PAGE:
Praise the roof: Admissions building’s green design receives award for natural environment, functionality

Natalie Riess | Art Director

The arrival of spring often leads to a focus on freshly planted flowers and blooming plants, but for SUNY-ESF it has led to recognition for one of its buildings on campus.

The State University of New York College of Environmental Science and Forestry and an architecture firm received a merit award from the New York chapter of the American Society of Landscape Architects for the Gateway Center’s green roof.

The ASLA presented the honor at its award ceremony and reception on April 3 at the Center for Architecture in New York City.

Andropogon Associates of Philadelphia, a landscape architecture and ecological design firm, designed the Gateway Center’s green roof. It was funded with a Green Innovation Grant of $413,000 from the New York State Environmental Facilities Corp., according to a Mar. 27 press release.

Building and design awards are positive for SUNY-ESF because they show commitment to excellence, said Tim Toland, a landscape architecture associate professor, in an email.

“As a researcher, this award means that we are on the right track with this idea,” he added.

The green roof can enhance the experience of students, faculty, staff and visitors to campus, Toland said. He said SUNY-ESF prides itself on innovative design because the students and faculty take ideas from the classrooms and use them in the real world.

“The idea of practicing what we teach is very strong here,” he said. “This award reinforces that approach.”

The roof currently has a large deck component that is used by the campus community year round, Toland said. It is also open and accessible when the building is open so that people can eat, study and socialize on it.

The roof is also located right outside of the Gateway Center, SUNY-ESF’s admissions office, so prospective students and families can see what the university is all about, he said.

Toland added that the plants used on the roof are considered marginal plant communities because they are characterized by extreme growing conditions, based on a combination of soil, water and climatic conditions.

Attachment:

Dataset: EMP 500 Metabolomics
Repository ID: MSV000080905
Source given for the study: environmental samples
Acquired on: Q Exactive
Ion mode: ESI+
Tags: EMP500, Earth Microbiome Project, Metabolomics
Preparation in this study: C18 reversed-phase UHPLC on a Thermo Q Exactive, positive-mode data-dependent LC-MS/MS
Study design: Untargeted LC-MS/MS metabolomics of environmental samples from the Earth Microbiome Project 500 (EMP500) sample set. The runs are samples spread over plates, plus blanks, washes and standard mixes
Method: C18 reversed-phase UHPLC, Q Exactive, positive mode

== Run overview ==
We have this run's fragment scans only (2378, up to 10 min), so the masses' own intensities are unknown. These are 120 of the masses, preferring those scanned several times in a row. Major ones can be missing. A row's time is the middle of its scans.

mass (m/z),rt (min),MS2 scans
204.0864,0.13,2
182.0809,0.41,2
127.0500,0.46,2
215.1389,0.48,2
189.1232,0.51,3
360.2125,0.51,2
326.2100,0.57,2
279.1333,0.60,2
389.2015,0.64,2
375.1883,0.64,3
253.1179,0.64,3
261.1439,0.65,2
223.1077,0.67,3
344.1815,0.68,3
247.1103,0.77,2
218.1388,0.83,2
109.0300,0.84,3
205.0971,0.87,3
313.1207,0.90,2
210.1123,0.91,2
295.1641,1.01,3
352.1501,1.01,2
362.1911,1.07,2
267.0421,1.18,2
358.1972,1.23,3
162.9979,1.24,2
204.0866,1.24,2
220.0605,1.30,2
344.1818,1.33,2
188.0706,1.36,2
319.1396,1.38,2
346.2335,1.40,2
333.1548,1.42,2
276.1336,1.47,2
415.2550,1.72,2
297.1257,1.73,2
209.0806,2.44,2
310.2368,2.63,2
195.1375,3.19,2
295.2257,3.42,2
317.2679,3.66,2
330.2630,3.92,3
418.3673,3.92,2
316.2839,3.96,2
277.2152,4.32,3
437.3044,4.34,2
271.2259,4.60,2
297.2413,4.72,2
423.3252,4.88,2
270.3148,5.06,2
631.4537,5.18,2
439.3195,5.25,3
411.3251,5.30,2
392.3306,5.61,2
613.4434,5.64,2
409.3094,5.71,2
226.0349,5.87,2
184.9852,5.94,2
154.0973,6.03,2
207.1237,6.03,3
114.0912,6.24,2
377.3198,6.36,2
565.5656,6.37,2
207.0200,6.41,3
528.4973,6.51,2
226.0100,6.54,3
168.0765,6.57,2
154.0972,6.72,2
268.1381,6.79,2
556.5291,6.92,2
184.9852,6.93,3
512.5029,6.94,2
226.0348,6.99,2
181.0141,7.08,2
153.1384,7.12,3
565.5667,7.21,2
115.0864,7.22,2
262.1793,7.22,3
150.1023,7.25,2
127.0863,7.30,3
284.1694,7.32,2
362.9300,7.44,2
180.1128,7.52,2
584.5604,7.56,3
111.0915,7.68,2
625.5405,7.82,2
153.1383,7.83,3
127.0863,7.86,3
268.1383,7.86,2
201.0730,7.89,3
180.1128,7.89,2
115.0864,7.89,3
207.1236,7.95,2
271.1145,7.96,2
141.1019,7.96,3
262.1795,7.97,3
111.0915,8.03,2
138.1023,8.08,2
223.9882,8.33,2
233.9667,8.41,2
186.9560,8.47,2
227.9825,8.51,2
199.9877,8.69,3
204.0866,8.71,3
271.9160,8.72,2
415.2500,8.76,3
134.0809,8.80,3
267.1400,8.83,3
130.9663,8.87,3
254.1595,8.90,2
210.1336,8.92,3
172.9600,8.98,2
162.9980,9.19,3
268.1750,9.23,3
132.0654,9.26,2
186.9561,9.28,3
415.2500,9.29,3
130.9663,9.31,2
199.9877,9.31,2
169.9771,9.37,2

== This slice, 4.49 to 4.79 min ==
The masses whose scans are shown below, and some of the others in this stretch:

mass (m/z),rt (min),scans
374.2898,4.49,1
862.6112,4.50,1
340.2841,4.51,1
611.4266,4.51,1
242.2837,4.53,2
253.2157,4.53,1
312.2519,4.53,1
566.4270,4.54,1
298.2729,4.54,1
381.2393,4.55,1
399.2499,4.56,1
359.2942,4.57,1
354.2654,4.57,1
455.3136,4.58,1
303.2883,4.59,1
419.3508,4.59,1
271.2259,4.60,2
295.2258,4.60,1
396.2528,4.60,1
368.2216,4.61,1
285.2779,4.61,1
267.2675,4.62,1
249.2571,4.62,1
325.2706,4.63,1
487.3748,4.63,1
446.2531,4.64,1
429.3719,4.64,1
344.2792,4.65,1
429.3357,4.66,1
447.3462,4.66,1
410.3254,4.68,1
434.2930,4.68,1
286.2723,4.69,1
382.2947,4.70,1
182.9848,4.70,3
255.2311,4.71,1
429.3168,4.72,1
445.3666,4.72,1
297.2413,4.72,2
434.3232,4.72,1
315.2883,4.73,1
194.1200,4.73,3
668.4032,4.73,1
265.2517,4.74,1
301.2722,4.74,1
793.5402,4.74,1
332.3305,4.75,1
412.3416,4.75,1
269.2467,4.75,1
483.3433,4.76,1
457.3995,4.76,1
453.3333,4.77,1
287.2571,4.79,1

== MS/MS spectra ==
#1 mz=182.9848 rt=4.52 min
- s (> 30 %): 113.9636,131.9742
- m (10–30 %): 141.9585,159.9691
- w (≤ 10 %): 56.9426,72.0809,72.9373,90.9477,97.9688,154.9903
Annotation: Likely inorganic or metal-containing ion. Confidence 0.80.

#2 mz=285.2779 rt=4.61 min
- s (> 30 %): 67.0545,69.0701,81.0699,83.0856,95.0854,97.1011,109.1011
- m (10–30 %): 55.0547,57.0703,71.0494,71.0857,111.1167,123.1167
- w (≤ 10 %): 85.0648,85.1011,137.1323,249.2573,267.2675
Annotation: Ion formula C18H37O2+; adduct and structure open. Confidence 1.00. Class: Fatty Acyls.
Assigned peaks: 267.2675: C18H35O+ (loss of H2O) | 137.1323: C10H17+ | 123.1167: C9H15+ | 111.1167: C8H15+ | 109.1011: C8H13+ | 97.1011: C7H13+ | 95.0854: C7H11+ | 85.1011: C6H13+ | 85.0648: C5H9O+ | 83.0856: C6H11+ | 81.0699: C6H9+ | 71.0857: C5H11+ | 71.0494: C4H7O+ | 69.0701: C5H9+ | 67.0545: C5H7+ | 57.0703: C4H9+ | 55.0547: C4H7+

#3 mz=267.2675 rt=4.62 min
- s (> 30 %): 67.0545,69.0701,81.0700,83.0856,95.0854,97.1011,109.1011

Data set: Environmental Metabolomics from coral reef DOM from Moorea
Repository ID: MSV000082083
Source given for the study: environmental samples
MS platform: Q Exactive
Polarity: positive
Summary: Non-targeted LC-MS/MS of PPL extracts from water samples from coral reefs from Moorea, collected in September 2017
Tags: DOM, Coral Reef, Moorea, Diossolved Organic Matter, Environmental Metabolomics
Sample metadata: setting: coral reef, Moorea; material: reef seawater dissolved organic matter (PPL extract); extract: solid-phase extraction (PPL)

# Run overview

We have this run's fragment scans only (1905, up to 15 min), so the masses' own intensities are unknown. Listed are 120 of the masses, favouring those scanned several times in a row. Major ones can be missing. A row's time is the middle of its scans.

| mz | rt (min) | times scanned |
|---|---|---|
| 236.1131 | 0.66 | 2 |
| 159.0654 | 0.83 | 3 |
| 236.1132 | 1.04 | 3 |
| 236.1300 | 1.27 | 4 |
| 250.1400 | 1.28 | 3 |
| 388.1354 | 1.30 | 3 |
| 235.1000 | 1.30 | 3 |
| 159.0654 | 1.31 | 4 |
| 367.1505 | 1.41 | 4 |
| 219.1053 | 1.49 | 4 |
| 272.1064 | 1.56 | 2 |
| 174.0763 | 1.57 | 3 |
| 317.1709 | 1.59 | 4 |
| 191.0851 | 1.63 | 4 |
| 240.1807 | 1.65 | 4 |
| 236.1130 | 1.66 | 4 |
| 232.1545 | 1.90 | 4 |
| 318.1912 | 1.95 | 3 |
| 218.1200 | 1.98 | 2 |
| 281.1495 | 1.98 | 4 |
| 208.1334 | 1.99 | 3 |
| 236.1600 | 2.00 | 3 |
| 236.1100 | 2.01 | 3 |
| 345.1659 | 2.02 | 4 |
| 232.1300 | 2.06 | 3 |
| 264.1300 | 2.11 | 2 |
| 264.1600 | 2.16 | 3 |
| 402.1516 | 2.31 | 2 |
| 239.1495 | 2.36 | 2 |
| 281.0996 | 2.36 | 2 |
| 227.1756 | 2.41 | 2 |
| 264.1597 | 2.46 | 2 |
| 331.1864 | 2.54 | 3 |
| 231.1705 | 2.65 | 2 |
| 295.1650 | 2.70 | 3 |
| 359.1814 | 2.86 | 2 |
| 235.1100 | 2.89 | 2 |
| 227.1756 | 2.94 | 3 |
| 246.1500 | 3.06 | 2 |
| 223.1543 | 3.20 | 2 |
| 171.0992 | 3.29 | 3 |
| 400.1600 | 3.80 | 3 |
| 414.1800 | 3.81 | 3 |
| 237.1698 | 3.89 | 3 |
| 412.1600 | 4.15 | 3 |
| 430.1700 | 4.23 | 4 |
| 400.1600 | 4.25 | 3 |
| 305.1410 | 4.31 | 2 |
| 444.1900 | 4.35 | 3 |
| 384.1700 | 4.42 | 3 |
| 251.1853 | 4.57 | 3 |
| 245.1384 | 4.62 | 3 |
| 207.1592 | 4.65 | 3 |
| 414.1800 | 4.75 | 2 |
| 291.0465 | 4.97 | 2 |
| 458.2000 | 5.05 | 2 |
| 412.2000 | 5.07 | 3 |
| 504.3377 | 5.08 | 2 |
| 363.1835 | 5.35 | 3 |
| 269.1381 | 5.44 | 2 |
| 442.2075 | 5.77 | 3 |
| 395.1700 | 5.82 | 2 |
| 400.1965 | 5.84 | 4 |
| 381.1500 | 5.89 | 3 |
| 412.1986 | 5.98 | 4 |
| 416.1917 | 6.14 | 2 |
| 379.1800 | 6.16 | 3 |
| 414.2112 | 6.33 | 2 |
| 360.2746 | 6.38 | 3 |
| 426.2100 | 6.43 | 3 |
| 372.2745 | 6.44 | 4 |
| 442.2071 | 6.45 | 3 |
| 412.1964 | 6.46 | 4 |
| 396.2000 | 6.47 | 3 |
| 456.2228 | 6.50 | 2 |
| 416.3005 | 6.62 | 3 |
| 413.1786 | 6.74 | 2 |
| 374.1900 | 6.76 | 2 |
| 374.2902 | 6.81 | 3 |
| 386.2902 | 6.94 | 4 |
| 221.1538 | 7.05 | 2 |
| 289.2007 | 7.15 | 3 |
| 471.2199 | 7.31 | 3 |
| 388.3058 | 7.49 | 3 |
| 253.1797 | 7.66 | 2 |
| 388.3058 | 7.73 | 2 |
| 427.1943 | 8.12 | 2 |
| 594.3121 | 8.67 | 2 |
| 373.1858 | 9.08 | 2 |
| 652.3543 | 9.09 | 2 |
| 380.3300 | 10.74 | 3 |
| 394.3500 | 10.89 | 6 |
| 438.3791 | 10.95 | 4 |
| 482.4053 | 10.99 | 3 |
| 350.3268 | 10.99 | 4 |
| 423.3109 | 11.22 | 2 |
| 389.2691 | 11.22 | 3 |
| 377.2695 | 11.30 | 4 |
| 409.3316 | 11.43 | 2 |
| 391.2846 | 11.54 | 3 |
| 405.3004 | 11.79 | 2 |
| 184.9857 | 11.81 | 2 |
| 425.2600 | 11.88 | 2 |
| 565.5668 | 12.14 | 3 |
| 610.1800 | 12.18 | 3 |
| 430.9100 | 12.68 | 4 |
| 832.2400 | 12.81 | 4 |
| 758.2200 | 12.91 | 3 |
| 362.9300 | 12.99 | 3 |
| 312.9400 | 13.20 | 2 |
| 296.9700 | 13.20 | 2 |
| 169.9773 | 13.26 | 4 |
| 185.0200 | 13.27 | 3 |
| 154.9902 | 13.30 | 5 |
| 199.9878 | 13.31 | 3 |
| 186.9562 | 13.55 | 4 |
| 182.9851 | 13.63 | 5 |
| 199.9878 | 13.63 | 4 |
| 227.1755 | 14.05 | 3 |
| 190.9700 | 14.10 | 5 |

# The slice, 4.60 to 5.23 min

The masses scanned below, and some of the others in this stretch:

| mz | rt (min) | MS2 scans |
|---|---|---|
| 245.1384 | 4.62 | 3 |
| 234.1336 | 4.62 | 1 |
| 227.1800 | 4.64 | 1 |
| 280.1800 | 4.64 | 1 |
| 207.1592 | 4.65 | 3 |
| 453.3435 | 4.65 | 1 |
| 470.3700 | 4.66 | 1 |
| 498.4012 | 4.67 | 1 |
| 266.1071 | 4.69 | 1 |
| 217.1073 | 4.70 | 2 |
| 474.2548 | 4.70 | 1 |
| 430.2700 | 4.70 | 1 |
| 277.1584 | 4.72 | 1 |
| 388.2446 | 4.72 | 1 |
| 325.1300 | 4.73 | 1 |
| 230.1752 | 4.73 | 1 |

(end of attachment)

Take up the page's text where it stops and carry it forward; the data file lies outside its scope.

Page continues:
Andropogon Associates, the architecture firm that designed the green roof, chose to use plants such as Eastern sandcherry, Sand dune willow, American beachgrass, Field wormwood, Wavy hair-grass and Canada wildrye, said Darren Damone, an architect at Andropogon Associates.

“We chose those plants because conditions are harsh,” he said. “The type of soil is not like the soil on the ground. It’s lightweight and drains quickly.”

Damone said he and his associates also worked with faculty at SUNY-ESF including Tim Toland and Don Leopold, an environmental forest biology professor, in order to determine the best plants for the roof.

“As our firm was going through the process, we consulted with them and found a plant community that was native to Upstate New York,” Damone said.

He said the firm chose those plant communities because the roof reflects the natural conditions that the plants are used to in Upstate New York, such as drought and flooding. The firm conducted an 18-month study on the plants to ensure that they would survive on the roof, he added.

The aesthetic aspects of the roof are due to a combination of things, Damone said. The design was also based on how well the plants would flow with the deck type and roof edge, he said.

Damone said that the firm also used wooden materials because it drew inspiration from local plant communities and wood is common to coastal communities like Lake Ontario.

For Andropogon Associates, the award means that they can design something that is both aesthetically pleasing and highly functional, Damone said.

“You can have a beautiful space that’s aesthetic but it also serves a function of research and learning,” he said.

SUNY-ESF will continue to monitor the green roof for at least two more years, Toland said, by looking at plant survivorship and growth dynamics, as well as water quality.

Toland said he and Leopold hope that they will have enough data to convince others of the viability of these plants at the end of the monitoring period.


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